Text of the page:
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The Almighty Buck United Kingdom Games

UK Video Game Tax Relief Cancelled 106

Stoobalou writes "UK game developers have just been dealt a financial blow by Chancellor George Osborne in his first budget, which sees the coalition government scrapping the video game tax relief plans promised by Labour. In his speech today, Osborne simply said the 'planned tax relief for the video games industry will be cancelled.' According to the government's budget report, the cancellation of video game tax relief will save the government £40 million in the 2011-2012 financial year, and a further £50 million in each subsequent year."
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UK Video Game Tax Relief Cancelled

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  • by gravos ( 912628 ) on Wednesday June 23, 2010 @04:04AM (#32662518) Homepage
    Actually, an indie game developer in the UK [positech.co.uk] has said that this is not a huge deal (for him at least) because they lowered the business tax rate 1% instead, and this way he doesn't have to fill out any forms for his games business to get a boost.
  • by Hadlock ( 143607 ) on Wednesday June 23, 2010 @04:10AM (#32662554) Homepage Journal

    The economy is bankrupting the UK. Fark puts it succinctly: "Facing a massive budget deficit, the UK to cut welfare, increase the VAT to 20 percent, and impose a new tax on anyone who brings one of those damn vuvuzelas back from the World Cup". Chancellor George Osborne is doing what all countries should do in that situation but are afraid to do, due to the unlikelihood of reelection. The country is damn near bankruptcy, the whole European continent is over-leveraged on debt and Britain is doing their best to make an example by balancing their budget. Tax handouts to the entertainment industry don't help balance the budget. Insert snarky comment about US legislators growing some balls and balancing our budget here...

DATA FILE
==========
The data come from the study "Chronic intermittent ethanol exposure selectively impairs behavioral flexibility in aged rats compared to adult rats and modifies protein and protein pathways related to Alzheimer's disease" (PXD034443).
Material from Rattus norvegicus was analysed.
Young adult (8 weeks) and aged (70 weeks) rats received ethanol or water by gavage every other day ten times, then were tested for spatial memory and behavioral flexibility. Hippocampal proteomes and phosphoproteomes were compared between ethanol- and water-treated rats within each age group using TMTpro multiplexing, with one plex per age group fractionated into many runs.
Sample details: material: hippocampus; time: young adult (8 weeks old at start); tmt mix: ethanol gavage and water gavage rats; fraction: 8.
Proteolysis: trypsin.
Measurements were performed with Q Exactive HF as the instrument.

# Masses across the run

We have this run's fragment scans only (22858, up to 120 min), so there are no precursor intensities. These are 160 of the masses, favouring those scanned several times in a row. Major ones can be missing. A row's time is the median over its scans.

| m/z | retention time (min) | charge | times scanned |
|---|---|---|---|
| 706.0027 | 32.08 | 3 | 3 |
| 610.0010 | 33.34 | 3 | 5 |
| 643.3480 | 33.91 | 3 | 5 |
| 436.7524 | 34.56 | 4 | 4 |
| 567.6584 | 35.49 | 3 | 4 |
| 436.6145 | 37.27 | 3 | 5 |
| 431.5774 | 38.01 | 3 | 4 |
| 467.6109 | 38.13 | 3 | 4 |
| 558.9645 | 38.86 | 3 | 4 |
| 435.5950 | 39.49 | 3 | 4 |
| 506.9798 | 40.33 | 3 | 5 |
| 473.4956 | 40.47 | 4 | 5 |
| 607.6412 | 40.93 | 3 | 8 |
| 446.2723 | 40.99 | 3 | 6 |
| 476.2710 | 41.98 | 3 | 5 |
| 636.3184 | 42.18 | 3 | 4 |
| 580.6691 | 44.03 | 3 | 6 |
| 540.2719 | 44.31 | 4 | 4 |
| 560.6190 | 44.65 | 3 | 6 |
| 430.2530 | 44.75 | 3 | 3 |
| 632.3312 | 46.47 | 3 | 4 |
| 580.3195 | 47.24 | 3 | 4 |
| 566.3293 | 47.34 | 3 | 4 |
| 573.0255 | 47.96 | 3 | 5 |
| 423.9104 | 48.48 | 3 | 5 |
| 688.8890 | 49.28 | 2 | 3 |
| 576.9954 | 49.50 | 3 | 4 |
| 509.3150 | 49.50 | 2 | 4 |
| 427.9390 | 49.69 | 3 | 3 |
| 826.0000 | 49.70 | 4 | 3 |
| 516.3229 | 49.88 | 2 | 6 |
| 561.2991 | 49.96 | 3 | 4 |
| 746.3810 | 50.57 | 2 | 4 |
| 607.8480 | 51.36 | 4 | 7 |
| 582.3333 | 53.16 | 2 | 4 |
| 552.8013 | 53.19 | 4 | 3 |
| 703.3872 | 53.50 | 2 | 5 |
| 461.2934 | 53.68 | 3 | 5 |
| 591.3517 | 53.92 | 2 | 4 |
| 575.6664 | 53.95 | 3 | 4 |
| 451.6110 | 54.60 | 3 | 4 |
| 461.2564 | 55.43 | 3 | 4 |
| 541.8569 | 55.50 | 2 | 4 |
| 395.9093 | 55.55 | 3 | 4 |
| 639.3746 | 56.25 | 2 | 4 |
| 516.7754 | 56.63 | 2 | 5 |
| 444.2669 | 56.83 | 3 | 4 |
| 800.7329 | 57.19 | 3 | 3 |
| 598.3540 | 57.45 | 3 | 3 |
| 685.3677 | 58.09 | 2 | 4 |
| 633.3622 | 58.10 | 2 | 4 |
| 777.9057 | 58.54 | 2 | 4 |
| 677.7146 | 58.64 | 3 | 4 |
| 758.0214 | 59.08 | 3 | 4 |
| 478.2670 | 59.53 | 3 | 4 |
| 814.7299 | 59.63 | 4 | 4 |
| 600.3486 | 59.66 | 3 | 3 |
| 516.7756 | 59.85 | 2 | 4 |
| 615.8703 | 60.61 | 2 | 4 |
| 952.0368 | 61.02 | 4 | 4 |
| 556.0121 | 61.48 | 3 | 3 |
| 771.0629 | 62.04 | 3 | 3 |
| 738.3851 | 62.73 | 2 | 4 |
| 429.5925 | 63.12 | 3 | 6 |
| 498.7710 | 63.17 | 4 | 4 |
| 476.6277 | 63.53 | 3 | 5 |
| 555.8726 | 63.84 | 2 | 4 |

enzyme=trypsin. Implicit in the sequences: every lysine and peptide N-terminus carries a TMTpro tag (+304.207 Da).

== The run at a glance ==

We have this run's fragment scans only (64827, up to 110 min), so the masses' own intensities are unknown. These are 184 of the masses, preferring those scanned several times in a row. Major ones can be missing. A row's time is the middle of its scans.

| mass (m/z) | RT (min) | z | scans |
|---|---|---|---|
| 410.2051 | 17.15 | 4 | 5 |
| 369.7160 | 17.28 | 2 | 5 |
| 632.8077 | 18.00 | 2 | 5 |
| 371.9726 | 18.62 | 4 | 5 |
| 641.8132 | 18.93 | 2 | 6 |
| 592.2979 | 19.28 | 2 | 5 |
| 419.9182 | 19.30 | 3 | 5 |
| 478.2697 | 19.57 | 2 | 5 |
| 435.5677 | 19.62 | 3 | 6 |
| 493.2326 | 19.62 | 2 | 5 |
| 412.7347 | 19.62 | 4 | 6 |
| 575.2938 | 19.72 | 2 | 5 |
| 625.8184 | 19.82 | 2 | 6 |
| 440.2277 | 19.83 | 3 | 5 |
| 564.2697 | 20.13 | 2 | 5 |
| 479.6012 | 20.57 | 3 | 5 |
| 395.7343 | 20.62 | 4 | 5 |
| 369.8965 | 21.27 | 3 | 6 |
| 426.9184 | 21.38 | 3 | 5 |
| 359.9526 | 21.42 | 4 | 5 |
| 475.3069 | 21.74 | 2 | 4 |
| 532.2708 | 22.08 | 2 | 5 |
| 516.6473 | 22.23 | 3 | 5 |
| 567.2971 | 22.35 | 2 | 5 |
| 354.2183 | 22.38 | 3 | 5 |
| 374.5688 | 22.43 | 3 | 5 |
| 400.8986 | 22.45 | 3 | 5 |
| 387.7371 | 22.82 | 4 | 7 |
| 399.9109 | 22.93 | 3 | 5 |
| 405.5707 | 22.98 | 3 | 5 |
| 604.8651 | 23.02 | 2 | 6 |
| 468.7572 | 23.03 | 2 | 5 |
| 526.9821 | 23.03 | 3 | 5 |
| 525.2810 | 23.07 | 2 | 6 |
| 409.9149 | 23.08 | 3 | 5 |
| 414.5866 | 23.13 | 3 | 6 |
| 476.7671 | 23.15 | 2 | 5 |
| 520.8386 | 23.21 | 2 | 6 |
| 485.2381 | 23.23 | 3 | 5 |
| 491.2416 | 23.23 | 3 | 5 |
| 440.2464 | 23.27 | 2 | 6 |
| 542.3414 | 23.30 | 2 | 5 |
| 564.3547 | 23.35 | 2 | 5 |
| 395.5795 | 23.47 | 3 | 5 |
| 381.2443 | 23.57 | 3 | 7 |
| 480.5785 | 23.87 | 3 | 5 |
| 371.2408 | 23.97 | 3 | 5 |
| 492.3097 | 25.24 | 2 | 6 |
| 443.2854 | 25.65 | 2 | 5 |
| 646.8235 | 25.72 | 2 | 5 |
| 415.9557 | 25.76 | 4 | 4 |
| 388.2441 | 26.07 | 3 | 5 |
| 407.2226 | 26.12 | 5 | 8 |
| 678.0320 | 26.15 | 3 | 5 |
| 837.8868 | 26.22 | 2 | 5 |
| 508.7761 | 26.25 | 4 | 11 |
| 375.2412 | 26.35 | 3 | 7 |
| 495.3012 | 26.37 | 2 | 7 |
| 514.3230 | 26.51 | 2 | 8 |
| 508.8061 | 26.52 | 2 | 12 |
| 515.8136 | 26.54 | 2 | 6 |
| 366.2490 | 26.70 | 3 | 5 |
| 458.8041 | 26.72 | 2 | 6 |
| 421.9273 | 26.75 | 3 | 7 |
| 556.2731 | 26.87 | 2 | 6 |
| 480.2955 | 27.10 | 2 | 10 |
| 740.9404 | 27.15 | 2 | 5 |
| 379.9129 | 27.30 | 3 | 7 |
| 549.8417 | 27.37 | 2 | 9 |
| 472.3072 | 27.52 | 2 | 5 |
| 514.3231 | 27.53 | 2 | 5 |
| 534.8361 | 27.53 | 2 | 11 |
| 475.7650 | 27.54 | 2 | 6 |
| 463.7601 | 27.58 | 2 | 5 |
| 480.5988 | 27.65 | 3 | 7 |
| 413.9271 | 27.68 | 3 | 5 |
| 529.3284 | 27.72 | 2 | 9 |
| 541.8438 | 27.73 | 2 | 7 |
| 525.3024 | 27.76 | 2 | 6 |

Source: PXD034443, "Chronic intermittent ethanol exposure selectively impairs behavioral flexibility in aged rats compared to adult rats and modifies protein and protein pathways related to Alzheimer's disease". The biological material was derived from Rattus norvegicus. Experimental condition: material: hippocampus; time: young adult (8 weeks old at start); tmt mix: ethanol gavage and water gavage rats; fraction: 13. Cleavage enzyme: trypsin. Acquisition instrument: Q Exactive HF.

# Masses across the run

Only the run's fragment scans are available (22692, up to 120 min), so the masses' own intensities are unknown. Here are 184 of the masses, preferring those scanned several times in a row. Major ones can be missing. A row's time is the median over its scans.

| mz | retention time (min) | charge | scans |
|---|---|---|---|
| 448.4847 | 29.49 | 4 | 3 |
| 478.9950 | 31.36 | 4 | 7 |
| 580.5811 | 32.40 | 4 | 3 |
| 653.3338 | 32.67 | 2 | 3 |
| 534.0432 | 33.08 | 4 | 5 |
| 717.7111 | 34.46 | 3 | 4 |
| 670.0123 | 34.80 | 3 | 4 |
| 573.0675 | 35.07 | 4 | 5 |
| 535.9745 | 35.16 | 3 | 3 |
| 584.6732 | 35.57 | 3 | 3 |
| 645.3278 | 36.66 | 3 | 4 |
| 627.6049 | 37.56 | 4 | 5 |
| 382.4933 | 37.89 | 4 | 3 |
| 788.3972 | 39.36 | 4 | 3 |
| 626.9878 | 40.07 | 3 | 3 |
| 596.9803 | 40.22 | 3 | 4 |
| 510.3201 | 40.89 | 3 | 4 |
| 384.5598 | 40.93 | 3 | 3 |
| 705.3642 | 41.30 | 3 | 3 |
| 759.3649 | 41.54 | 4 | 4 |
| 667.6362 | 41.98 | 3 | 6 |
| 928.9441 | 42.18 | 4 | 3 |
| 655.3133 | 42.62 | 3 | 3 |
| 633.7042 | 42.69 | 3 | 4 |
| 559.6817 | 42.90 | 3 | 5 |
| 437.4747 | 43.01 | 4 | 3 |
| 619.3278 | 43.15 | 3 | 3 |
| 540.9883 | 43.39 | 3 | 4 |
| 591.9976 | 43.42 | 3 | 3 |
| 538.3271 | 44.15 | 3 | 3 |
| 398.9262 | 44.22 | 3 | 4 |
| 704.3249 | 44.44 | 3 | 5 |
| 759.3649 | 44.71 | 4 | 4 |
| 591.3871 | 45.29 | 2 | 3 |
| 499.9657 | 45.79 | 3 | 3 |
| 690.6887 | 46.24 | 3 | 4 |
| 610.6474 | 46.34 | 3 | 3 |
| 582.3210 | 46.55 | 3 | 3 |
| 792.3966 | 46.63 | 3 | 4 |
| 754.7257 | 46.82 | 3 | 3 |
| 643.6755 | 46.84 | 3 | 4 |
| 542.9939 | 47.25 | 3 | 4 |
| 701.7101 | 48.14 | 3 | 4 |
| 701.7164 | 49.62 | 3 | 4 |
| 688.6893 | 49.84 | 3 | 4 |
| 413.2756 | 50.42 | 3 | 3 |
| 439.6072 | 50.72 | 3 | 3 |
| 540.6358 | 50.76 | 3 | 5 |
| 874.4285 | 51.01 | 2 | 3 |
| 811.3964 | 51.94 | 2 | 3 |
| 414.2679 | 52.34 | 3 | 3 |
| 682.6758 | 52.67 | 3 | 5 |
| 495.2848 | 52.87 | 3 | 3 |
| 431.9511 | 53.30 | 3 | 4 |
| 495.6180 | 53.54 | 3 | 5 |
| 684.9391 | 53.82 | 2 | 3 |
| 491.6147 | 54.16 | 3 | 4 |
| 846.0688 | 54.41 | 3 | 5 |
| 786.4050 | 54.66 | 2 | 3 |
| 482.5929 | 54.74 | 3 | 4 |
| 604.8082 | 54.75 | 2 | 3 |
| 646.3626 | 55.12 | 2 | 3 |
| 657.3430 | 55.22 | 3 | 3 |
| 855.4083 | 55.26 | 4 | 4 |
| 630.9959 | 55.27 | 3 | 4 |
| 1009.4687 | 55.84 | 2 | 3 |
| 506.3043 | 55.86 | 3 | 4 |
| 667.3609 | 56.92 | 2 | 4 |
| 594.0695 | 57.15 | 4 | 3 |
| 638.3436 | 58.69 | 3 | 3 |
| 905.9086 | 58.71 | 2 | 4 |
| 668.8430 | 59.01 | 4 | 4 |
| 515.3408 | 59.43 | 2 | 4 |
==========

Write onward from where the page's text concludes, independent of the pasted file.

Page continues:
Here's some more info on the subject:

    from the NYT http://www.nytimes.com/2010/06/23/world/europe/23britain.html?hpw [nytimes.com]
    Britain Unveils Emergency Budget
    LONDON -- Setting the scene for years of potential strife with the powerful public-sector unions and their allies in the Labour Party, Britain's new coalition government on Tuesday unveiled the most severe package of spending cuts and tax increases since the early days of Margaret Thatcher's era.

    George Osborne, the chancellor of the exchequer, held the budget box as he left 11 Downing Street for Parliament on Tuesday.
    After only six weeks in office, the government of Prime Minister David Cameron took what his coalition of Conservatives and Liberal Democrats acknowledged was a historic gamble: that austerity measures will help balance the government's books without pitching the country into a double-dip recession.

    The cuts and tax increases, including average budget reductions of 25 percent for almost all government departments over the next five years, will make Britain a leader among European countries, including Ireland, Greece and Spain, competing to show they can slash spending and appease investors worried about surging debt. But the sharp reductions defy conventional economic wisdom, which holds that governments should increase spending to stimulate growth when the private sector is weak.

    The steps outlined to the House of Commons by George Osborne, the chancellor of the Exchequer, would cut the annual government deficit by nearly $180 billion over the next five years, shrinking Britain's public sector and instituting tough reductions in public housing benefits, disability allowances and other previously sacrosanct aspects of the country's $285 billion welfare budget.